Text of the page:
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Introduction (NGA9.1)

Promoters of alternative reinstatement materials (ARMs) and alternative technologies (ATs) are likely to be undertakers, contractors or manufacturers of proprietary products, plant or equipment. However, the benefits of ARMs and ATs extend to a wide range of stakeholders with positive impacts on safety, congestion, the environment, the asset and the wider benefits of efficient working.

The SROH also includes provision for Product Acceptance Schemes. Where appropriate, ARMs and ATs should be developed with a view to being covered under a Product Acceptance Schemes or included within a subsequent revision of the SROH. For guidance, the process for obtaining a Product Acceptance Scheme certificate should apply the same level of safety, practical and technical rigour as is applied when assessing ARMs and ATs.

Treated materials for fill (TMF) covers a range of materials that are treated before use. The purpose of the treatment is improvement, not necessarily stabilisation. Improvement includes treating wet or cohesive materials to enable placement and compaction. The performance characteristics of TMF are lower than SMR and are based on their mechanical performance post immersion in water (soaking). This means the performance of the TMF (SMF Class B to D) is typically dictated by the nature of the compacted soil and aggregate mix. SMF Class A could either be a granular material similar to the above, or a predominately fine-grained material including clay that has been stabilised. Particular care and attention is required to ensure it is a stabilised product (see description under SMR).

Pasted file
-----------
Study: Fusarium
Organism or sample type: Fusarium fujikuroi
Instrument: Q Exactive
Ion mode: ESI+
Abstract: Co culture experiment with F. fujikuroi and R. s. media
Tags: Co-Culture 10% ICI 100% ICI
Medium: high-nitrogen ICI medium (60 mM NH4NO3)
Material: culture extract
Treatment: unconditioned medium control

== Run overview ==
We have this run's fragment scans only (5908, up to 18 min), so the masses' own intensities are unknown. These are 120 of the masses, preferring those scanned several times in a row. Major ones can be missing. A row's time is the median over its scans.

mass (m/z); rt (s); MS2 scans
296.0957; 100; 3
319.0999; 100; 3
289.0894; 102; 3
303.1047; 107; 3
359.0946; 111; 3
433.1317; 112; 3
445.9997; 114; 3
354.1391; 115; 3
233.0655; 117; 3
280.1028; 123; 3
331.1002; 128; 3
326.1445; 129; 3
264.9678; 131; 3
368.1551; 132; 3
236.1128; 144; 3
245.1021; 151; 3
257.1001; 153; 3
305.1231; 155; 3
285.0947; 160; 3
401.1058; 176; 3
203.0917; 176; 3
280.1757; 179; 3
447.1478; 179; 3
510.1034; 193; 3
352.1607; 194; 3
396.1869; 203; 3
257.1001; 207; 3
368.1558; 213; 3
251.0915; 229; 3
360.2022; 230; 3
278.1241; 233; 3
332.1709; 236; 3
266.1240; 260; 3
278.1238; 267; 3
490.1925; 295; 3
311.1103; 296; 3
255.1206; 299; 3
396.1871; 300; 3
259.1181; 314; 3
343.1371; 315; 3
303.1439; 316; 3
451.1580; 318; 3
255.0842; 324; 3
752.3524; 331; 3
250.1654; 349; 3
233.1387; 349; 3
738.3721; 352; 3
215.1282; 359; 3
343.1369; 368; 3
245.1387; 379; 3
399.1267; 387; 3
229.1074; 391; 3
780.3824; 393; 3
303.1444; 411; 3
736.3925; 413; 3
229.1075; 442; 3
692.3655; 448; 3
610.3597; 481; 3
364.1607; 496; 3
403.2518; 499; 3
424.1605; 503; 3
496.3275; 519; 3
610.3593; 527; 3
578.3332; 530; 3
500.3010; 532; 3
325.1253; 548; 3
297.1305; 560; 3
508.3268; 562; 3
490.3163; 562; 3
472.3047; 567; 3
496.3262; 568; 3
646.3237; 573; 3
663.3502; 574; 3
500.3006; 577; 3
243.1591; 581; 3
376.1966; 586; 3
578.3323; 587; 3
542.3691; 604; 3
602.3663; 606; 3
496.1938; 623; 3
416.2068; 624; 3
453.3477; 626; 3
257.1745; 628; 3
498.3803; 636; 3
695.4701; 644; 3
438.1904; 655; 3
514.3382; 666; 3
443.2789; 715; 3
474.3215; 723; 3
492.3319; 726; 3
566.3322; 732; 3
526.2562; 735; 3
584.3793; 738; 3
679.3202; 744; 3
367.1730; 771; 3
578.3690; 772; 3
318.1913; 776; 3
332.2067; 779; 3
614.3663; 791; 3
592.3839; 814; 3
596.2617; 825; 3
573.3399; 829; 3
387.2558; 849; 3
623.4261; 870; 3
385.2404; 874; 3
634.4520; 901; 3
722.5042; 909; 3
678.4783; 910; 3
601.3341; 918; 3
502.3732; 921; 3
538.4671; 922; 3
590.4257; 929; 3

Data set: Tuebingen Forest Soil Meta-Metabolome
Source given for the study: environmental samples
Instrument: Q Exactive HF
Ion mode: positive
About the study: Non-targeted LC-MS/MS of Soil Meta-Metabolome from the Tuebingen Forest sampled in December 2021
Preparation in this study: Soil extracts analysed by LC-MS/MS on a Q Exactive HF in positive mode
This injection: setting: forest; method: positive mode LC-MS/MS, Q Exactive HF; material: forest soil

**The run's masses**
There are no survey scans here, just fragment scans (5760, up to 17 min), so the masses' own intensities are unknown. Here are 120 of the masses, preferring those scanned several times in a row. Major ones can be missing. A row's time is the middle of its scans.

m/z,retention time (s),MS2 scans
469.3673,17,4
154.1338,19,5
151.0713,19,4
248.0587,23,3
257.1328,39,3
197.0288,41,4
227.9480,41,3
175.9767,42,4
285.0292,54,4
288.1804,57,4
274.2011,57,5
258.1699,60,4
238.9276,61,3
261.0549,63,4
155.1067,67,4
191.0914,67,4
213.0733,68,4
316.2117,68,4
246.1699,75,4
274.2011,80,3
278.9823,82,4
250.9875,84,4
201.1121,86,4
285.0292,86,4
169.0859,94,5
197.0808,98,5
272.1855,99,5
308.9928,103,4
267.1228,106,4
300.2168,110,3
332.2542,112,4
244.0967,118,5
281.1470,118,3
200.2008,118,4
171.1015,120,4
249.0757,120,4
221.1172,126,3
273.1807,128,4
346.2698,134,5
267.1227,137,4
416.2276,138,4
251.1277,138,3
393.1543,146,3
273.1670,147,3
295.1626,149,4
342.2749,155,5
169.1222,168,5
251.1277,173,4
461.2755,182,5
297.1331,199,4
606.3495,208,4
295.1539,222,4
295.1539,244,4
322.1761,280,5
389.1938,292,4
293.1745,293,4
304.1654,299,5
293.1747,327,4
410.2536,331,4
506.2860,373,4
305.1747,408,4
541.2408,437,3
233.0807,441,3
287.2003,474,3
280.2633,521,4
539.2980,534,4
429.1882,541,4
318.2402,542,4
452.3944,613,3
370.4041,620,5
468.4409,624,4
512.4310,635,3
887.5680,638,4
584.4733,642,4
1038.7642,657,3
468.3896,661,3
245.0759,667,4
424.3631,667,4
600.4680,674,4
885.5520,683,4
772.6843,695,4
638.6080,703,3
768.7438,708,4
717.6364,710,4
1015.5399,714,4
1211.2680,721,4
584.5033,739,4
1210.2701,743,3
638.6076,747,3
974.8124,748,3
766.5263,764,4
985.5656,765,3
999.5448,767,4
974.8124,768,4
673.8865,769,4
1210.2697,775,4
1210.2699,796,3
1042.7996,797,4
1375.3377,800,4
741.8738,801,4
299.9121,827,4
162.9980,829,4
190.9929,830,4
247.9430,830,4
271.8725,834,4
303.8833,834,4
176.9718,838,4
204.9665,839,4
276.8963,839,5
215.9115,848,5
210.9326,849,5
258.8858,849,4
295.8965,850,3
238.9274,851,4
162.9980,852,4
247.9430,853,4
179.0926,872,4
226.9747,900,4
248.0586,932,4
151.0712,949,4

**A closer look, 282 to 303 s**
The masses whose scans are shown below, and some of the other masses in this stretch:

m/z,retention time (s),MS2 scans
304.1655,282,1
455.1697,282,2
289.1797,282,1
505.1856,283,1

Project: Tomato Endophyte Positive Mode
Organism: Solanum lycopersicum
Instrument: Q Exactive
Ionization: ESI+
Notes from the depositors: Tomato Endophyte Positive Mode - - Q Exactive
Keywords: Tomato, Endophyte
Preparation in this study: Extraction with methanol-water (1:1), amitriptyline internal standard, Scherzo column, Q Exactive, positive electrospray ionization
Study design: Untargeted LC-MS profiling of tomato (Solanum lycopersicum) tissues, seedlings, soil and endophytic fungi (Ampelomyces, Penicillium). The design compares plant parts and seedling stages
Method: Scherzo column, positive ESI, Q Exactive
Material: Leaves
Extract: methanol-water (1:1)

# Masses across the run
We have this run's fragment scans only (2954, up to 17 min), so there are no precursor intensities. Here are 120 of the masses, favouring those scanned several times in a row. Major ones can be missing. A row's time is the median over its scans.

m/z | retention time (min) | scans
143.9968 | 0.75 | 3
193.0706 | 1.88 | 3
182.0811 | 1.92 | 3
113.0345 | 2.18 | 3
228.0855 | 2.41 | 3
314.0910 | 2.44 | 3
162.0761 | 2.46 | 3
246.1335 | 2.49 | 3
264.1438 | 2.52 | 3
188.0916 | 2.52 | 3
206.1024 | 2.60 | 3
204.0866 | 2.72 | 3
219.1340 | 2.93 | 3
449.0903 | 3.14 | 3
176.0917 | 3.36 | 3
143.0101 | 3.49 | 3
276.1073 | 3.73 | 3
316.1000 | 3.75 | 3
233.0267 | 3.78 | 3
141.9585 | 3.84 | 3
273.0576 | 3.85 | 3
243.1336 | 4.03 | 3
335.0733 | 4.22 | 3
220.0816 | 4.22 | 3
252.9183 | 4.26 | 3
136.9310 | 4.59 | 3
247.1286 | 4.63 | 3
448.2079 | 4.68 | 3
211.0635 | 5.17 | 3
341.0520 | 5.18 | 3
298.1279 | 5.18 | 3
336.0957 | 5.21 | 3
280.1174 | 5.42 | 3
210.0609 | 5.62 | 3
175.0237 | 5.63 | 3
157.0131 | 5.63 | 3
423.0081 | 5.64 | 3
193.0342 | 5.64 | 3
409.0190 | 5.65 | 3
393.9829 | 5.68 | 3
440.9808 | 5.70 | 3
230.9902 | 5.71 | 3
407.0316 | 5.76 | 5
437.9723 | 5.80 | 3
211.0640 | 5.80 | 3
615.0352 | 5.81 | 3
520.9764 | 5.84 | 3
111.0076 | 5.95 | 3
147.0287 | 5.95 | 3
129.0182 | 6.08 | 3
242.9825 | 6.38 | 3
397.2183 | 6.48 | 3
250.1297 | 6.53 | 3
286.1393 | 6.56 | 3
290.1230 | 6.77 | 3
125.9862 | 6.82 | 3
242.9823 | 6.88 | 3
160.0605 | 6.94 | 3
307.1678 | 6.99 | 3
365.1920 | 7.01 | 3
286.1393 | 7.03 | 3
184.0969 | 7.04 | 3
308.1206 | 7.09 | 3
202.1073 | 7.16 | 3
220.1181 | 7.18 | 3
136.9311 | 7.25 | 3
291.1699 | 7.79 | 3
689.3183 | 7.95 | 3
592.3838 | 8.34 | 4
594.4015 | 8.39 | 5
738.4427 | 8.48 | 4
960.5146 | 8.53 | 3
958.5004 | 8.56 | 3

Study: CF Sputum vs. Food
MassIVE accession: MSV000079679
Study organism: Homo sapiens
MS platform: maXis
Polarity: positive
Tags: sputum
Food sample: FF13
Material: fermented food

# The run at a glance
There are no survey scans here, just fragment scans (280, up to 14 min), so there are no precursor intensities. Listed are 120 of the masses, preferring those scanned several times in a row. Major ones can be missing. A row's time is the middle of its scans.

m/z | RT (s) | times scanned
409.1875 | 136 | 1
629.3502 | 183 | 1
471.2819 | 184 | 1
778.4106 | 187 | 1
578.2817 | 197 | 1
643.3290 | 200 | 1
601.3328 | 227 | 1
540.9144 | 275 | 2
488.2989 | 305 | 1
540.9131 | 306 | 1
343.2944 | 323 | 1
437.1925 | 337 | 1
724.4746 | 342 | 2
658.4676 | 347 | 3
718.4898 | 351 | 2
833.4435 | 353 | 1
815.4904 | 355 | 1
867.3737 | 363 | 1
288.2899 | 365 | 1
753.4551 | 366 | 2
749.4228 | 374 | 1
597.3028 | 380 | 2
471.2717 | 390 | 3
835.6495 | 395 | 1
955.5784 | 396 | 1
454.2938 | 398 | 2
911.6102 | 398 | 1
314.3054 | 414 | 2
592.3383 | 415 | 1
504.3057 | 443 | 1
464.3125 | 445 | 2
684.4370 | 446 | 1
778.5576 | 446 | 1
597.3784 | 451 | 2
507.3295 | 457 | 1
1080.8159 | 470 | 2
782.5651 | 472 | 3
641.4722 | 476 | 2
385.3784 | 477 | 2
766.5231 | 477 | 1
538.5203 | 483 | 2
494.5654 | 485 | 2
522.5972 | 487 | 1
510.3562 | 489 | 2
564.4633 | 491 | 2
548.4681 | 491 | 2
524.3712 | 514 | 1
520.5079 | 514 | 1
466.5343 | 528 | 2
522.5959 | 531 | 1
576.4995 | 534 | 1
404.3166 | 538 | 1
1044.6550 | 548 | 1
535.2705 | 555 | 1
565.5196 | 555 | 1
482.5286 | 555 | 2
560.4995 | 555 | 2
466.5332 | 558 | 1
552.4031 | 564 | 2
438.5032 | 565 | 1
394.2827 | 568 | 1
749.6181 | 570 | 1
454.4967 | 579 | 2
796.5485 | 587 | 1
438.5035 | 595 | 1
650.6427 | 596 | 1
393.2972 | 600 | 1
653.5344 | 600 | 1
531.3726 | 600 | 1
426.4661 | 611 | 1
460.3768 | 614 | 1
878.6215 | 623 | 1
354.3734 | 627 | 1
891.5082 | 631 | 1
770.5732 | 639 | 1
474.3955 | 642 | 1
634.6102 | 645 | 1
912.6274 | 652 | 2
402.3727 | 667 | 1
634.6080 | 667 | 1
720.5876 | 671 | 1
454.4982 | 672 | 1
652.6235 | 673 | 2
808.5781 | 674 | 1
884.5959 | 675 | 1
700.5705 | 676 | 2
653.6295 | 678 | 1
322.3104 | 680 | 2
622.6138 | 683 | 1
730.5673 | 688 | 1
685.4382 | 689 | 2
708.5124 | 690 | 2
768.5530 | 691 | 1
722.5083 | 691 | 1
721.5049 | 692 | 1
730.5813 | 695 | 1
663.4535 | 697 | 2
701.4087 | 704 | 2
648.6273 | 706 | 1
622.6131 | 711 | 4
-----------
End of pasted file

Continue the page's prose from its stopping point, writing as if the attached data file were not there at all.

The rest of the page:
TMF may be trialled for use as surround to apparatus, backfill or sub-base. If used as a surround to apparatus, particular care is required to avoid damage during placement and compaction.

Non flowable structural material for reinstatement (NFSMR) is an SMR designed to provide a stabilised product. Stabilisation is a process that obtains a homogenous mixture of soil or graded granular material using treating agents and, optionally, water. When properly compacted, it significantly changes the characteristics of the material in a way that renders it stable, particularly with respect to the action of water and frost.

Flowable structural material for reinstatement (FSMR) is an SMR designed to provide a flowable product that hardens during curing. It does not require compaction.

Structural material for reinstatement (SMR) may be trialled for use as surround to apparatus, backfill, sub-base, base or binder (subject to road category). If used as a surround to apparatus, particular care is required to avoid any damage during placement and compaction.

HBMs have an extensive track record in highways in the UK going back to civils works in the 1960s and include a wide range of different constituents and categories of performance. A10.2 HBMs are most akin to NFSMR; including an upper limit on strength. However, standardised requirements; including constituents, test methods, testing regimes, mixture and production control requirements apply to HBM.  These requirements mean that A10.2 HBMs do not require an A9 trial and are only typically achieved with static production facilities (see A10.2).

The mixture test requirements for SMR and TMF are not suitable for all material types and applications. An example of non-suitability is bituminous based mixtures (asphalt) that are classified based on a different suite of testing than that included for SMR and TMF. Reference should be made to the appropriate British Standards (BS) or European (BS EN), and this Code for materials proposed as ARMs that do not fall under the SMR and TMF categories.

Using the example of an ARM that is a bituminous based mixture, it is anticipated that reference would be made to standards including those for aggregate (BS EN 13043), bitumen (BS EN 12591 or BS EN 14023 for polymer modified bitumen), mixture (BS EN 13108), UK specific guidance (e.g. PD6691) and British Standard specifications (e.g. BS 594987).

For these materials a higher level of technical input and expertise is anticipated in the development and support of ARMs through the A9 process.